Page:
Our tractor shed project has completed, bar a few snags and an exciting landscaping scheme. Before and after below; more photos to follow.
As an essential part of maintaining a comfortable and healthy environment, the house at Myddleton Road is continuously and quietly supplied with fresh, filtered air. At the same time, air is gently extracted from the kitchen and bathrooms, with over 80% of the heat recovered to warm the incoming air. All this is achieved with a carefully balanced system of ventilation pipes which are interleaved between trussed joists and through specially formed holes in steelwork, connecting back to a central MVHR unit in the boiler cupboard.
At Myddleton Road the new parts of the building are wrapped in a continuous layer of woodfibre insulation which is held in place by insulating spacers. So effective are these that even the fixing screw is recessed and covered by a pellet of insulation. Flexible vapour open insulation is sprayed between the new studs and on the inside of the old brick walls. Facade cream is applied to lime pointed brickwork to reduce the effect of driving rain. A continuous airtight membrane is methodically installed, taped to seal every junction. Triple glazed units were installed throughout, even the sash windows. This all adds up to a highly energy efficient envelope, yet which allows moisture and VOCs to dissipate slowly and safely out of the building.
Taking off the painted glass sign at Myddleton Road for repair, we found an even older hand carved hardwood sign. A single piece the full width of the frontage with letters picked out in gold it has now been reinstated as the original shop sign.
The shop at 99 Myddleton Road was known locally for its menswear display that seemed stuck in a 1970s time warp. The building is now to be transformed into a family home. Work has started in earnest with demolitions completed and groundworks underway.
Keeping only the brick facade and walls of the main building, this project is an extensive retrofit of a characterful Victorian house and shop on what is now a resurgent local shopping street in the Bowes Park Conservation area in North London.
The client’s brief for an eco-house has been met by focusing on energy efficiency, in particular the building fabric. High standards of insulation and airtightness are always a challenge when refurbishing buildings of this age and we are grateful to Green Tomato Energy for their valuable advice early on in the design. The project has been modelled using Passivhaus DesignPH software and we are currently on track to meet the AECB Carbonlite Silver standard.
A new rear extension is being built in lightweight timber frame construction with an outer skin of rendered wood fibre insulation. Blown open-cell Icynene insulation will be used throughout, for internal wall insulation and in new roofs and timber walls, providing excellent airtightness with moisture breathability.
All windows are to be replaced with high performance triple glazed units, including replacement of the traditional sashes to the street elevation. The characterful shopfront will also be fully restored, bringing the empty shop unit back to life.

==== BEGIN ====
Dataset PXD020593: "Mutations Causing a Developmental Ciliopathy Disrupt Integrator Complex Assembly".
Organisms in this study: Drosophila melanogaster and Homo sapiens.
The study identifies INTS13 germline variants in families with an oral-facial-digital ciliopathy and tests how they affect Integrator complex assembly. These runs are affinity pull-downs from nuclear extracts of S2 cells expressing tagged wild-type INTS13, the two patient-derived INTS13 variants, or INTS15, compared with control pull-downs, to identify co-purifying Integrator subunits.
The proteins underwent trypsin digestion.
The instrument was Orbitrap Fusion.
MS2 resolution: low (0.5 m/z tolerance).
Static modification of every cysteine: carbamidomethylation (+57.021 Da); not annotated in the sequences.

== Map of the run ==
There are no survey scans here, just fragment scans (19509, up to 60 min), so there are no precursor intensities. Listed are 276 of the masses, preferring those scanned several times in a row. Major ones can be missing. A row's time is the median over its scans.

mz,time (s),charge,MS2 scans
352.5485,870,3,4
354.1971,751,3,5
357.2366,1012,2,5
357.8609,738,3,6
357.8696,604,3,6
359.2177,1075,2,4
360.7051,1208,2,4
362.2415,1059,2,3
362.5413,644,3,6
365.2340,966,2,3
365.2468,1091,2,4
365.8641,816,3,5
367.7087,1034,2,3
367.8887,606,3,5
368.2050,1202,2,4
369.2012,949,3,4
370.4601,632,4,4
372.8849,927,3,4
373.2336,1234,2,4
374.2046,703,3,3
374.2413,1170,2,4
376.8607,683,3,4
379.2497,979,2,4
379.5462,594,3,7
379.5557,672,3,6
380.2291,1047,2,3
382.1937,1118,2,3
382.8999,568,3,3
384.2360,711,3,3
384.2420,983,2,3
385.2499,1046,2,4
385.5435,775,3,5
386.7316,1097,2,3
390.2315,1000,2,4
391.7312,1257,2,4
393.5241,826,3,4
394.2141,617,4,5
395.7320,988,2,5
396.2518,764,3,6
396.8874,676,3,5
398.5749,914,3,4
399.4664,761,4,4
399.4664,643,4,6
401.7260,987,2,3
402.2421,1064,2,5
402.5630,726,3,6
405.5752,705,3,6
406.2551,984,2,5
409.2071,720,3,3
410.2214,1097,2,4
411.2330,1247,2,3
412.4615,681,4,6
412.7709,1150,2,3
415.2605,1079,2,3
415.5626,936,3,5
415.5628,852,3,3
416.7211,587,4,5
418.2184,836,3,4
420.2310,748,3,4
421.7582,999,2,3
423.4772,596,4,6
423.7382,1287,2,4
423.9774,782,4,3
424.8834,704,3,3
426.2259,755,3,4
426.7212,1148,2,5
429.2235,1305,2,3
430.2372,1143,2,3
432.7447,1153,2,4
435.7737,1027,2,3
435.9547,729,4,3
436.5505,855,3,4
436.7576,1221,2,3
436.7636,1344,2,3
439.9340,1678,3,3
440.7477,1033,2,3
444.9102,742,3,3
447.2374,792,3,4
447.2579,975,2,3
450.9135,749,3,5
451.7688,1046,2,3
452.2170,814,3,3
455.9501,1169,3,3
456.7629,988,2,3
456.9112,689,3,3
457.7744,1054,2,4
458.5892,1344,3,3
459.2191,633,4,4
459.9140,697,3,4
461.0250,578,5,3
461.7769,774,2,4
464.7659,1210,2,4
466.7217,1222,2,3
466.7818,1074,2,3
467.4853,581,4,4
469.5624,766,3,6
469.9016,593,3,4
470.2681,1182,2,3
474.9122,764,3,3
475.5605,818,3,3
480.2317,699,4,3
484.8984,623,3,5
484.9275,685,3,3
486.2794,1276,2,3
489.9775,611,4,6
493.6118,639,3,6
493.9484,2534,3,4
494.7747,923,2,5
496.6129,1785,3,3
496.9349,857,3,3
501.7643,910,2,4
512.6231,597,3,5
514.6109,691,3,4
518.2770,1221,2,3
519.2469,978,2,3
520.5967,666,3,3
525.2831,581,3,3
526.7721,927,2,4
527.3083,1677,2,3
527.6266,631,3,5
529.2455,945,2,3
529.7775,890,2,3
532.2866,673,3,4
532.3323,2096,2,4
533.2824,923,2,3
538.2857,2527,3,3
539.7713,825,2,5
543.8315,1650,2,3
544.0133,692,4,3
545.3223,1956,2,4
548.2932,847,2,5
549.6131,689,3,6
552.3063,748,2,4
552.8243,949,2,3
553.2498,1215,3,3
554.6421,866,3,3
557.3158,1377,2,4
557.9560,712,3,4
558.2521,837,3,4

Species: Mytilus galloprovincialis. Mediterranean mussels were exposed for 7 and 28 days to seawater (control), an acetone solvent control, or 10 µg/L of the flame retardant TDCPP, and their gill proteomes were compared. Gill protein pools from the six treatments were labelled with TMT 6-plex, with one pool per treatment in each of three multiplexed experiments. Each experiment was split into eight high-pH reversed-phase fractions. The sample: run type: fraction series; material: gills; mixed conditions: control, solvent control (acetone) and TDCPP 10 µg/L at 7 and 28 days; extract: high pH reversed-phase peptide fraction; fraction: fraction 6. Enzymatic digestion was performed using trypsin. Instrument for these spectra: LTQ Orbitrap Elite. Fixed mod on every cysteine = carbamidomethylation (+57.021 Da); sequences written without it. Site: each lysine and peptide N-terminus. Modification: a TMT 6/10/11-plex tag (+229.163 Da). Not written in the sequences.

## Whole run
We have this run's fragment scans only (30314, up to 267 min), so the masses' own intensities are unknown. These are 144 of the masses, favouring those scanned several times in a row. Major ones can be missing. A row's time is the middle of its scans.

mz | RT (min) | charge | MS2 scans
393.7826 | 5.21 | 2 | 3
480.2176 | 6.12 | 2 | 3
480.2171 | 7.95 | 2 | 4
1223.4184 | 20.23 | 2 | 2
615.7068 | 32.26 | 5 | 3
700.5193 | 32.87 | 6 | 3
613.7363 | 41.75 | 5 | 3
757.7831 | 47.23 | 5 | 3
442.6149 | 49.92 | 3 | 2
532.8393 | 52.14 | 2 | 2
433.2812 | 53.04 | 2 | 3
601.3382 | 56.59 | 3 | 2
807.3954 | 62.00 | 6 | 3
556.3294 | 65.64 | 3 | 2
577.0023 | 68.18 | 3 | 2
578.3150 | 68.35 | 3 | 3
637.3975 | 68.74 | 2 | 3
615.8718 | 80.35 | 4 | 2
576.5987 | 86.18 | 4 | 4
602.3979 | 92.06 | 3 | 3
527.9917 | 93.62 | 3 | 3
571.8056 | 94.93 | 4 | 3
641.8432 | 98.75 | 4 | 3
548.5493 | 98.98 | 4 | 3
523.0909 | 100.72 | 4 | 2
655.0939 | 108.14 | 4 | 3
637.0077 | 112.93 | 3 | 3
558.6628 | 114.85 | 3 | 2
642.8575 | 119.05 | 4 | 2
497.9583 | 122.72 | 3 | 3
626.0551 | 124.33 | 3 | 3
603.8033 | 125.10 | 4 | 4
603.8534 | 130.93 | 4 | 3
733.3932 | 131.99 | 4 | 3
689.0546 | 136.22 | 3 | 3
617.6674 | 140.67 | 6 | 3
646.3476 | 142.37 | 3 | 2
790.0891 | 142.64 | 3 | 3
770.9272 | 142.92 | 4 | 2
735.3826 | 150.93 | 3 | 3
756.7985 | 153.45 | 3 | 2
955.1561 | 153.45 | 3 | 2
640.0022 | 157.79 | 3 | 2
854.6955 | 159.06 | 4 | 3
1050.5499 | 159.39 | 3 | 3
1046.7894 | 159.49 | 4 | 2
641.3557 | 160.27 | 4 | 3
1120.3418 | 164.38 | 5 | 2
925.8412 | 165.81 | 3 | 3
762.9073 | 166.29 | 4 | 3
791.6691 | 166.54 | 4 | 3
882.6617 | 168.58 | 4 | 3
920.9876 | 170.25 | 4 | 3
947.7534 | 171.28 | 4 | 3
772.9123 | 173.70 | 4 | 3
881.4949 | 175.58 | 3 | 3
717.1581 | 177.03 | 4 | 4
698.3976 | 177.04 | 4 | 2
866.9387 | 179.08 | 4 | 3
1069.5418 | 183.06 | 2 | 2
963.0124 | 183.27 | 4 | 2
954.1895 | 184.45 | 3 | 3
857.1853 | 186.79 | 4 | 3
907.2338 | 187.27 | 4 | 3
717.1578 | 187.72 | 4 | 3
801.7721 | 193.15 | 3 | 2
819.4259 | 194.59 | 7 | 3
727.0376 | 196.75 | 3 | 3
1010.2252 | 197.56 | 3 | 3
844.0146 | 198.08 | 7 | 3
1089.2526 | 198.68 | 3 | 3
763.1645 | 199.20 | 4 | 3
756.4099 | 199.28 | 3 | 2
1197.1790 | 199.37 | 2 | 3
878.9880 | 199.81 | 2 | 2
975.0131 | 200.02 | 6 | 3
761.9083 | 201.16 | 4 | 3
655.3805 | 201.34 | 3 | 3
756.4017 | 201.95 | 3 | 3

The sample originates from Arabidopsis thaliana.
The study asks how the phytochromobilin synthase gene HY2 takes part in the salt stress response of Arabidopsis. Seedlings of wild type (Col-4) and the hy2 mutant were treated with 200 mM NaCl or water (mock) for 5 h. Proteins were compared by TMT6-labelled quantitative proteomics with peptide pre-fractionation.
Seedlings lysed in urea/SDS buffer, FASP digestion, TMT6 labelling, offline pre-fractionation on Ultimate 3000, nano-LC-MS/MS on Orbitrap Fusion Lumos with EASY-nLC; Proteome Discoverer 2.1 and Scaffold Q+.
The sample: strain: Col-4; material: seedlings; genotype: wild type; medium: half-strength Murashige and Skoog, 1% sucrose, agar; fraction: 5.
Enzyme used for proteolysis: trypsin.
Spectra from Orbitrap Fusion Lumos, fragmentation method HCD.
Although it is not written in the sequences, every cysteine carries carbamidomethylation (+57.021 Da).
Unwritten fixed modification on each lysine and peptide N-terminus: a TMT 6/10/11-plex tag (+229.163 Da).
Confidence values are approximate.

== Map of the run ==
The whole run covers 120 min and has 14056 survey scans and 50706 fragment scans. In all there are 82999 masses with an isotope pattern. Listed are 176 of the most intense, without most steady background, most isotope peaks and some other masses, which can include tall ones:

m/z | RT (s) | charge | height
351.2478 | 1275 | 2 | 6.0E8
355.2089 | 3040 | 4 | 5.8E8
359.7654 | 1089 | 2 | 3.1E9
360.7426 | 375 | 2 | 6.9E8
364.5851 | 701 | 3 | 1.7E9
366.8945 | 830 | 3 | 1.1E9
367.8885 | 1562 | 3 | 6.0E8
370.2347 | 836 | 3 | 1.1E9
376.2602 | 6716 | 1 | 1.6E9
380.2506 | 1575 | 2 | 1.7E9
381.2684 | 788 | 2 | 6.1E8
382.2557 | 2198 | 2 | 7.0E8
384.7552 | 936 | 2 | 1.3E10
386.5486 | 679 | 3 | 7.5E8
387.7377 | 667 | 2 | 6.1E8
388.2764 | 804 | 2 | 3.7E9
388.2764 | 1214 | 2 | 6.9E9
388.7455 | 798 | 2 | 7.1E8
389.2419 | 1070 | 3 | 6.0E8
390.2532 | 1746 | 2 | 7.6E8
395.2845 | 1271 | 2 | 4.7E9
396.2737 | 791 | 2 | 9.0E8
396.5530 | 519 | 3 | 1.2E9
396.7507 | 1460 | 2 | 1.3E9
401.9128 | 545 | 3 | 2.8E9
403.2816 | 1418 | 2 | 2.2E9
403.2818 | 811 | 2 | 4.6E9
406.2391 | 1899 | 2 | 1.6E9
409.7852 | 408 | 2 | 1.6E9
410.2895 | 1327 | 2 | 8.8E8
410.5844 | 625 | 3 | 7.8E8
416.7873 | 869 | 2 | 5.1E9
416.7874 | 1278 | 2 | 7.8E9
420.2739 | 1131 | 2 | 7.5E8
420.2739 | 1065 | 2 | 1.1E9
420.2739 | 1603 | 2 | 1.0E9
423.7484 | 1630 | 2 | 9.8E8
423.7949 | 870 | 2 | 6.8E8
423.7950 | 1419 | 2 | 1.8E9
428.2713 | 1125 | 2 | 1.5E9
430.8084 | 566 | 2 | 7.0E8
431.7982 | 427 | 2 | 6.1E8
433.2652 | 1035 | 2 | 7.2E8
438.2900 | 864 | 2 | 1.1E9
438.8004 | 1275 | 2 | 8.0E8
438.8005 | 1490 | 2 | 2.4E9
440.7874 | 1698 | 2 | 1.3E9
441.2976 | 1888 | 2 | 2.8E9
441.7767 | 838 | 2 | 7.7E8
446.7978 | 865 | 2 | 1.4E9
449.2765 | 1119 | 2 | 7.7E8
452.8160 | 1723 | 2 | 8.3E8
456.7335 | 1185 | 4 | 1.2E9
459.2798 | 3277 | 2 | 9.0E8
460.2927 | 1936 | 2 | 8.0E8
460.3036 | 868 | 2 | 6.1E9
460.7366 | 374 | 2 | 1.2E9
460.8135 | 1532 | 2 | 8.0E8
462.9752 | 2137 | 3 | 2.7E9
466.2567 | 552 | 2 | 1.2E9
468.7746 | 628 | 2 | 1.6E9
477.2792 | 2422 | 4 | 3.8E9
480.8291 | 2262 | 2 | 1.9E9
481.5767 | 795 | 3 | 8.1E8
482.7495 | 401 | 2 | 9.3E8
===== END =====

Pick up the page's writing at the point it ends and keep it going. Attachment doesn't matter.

A green roof to the extension will slow run-off of rain and provide an attractive and biodiverse view from the house and neighbouring properties. Solar photovoltaics and heat recovery will reduce primary energy demand.
Bow Tie Construction have been selected to build out the project, headed up by Rafael Delimata. With a background in mechanical engineering, Rafael is a dynamic addition to our team with evident passion for energy efficient buildings. And, we note, green tea.
We are delighted to have secured planning permission for the refurbishment and extension of this derelict but historically interesting shop and house in the Bowes Park Conservation area in North London. The historic shopfront will be restored, the house rebuilt and with a new single storey extension at the rear we will create a super-energy efficient family home.
Clients Nick & Haley bought the building two years ago from Brian Moore who had lived in the family-run shop since the 30s. The building had collapsed around him and the shopfront was barely intact but it retained strong elements of its original character, notably a much written-about display of decaying men's underwear; the faded goods even starring in a short film.
The parade of late Victorian shops down Myddleton Road has a distinctive character and was a thriving area for shopping and business well into the ‘60s, but by the ‘80s had gone into serious decline. Gradually the street is beginning to be reborn, now recognised as an important local asset (see the excellent Butler Hegarty Report) and with a strong and active community. Next door the Step cafe and events space is much loved by locals and new businesses seem to be opening every month.
Building work will begin in the new year; follow our blog as this once-charming shell of a building is brought back to life.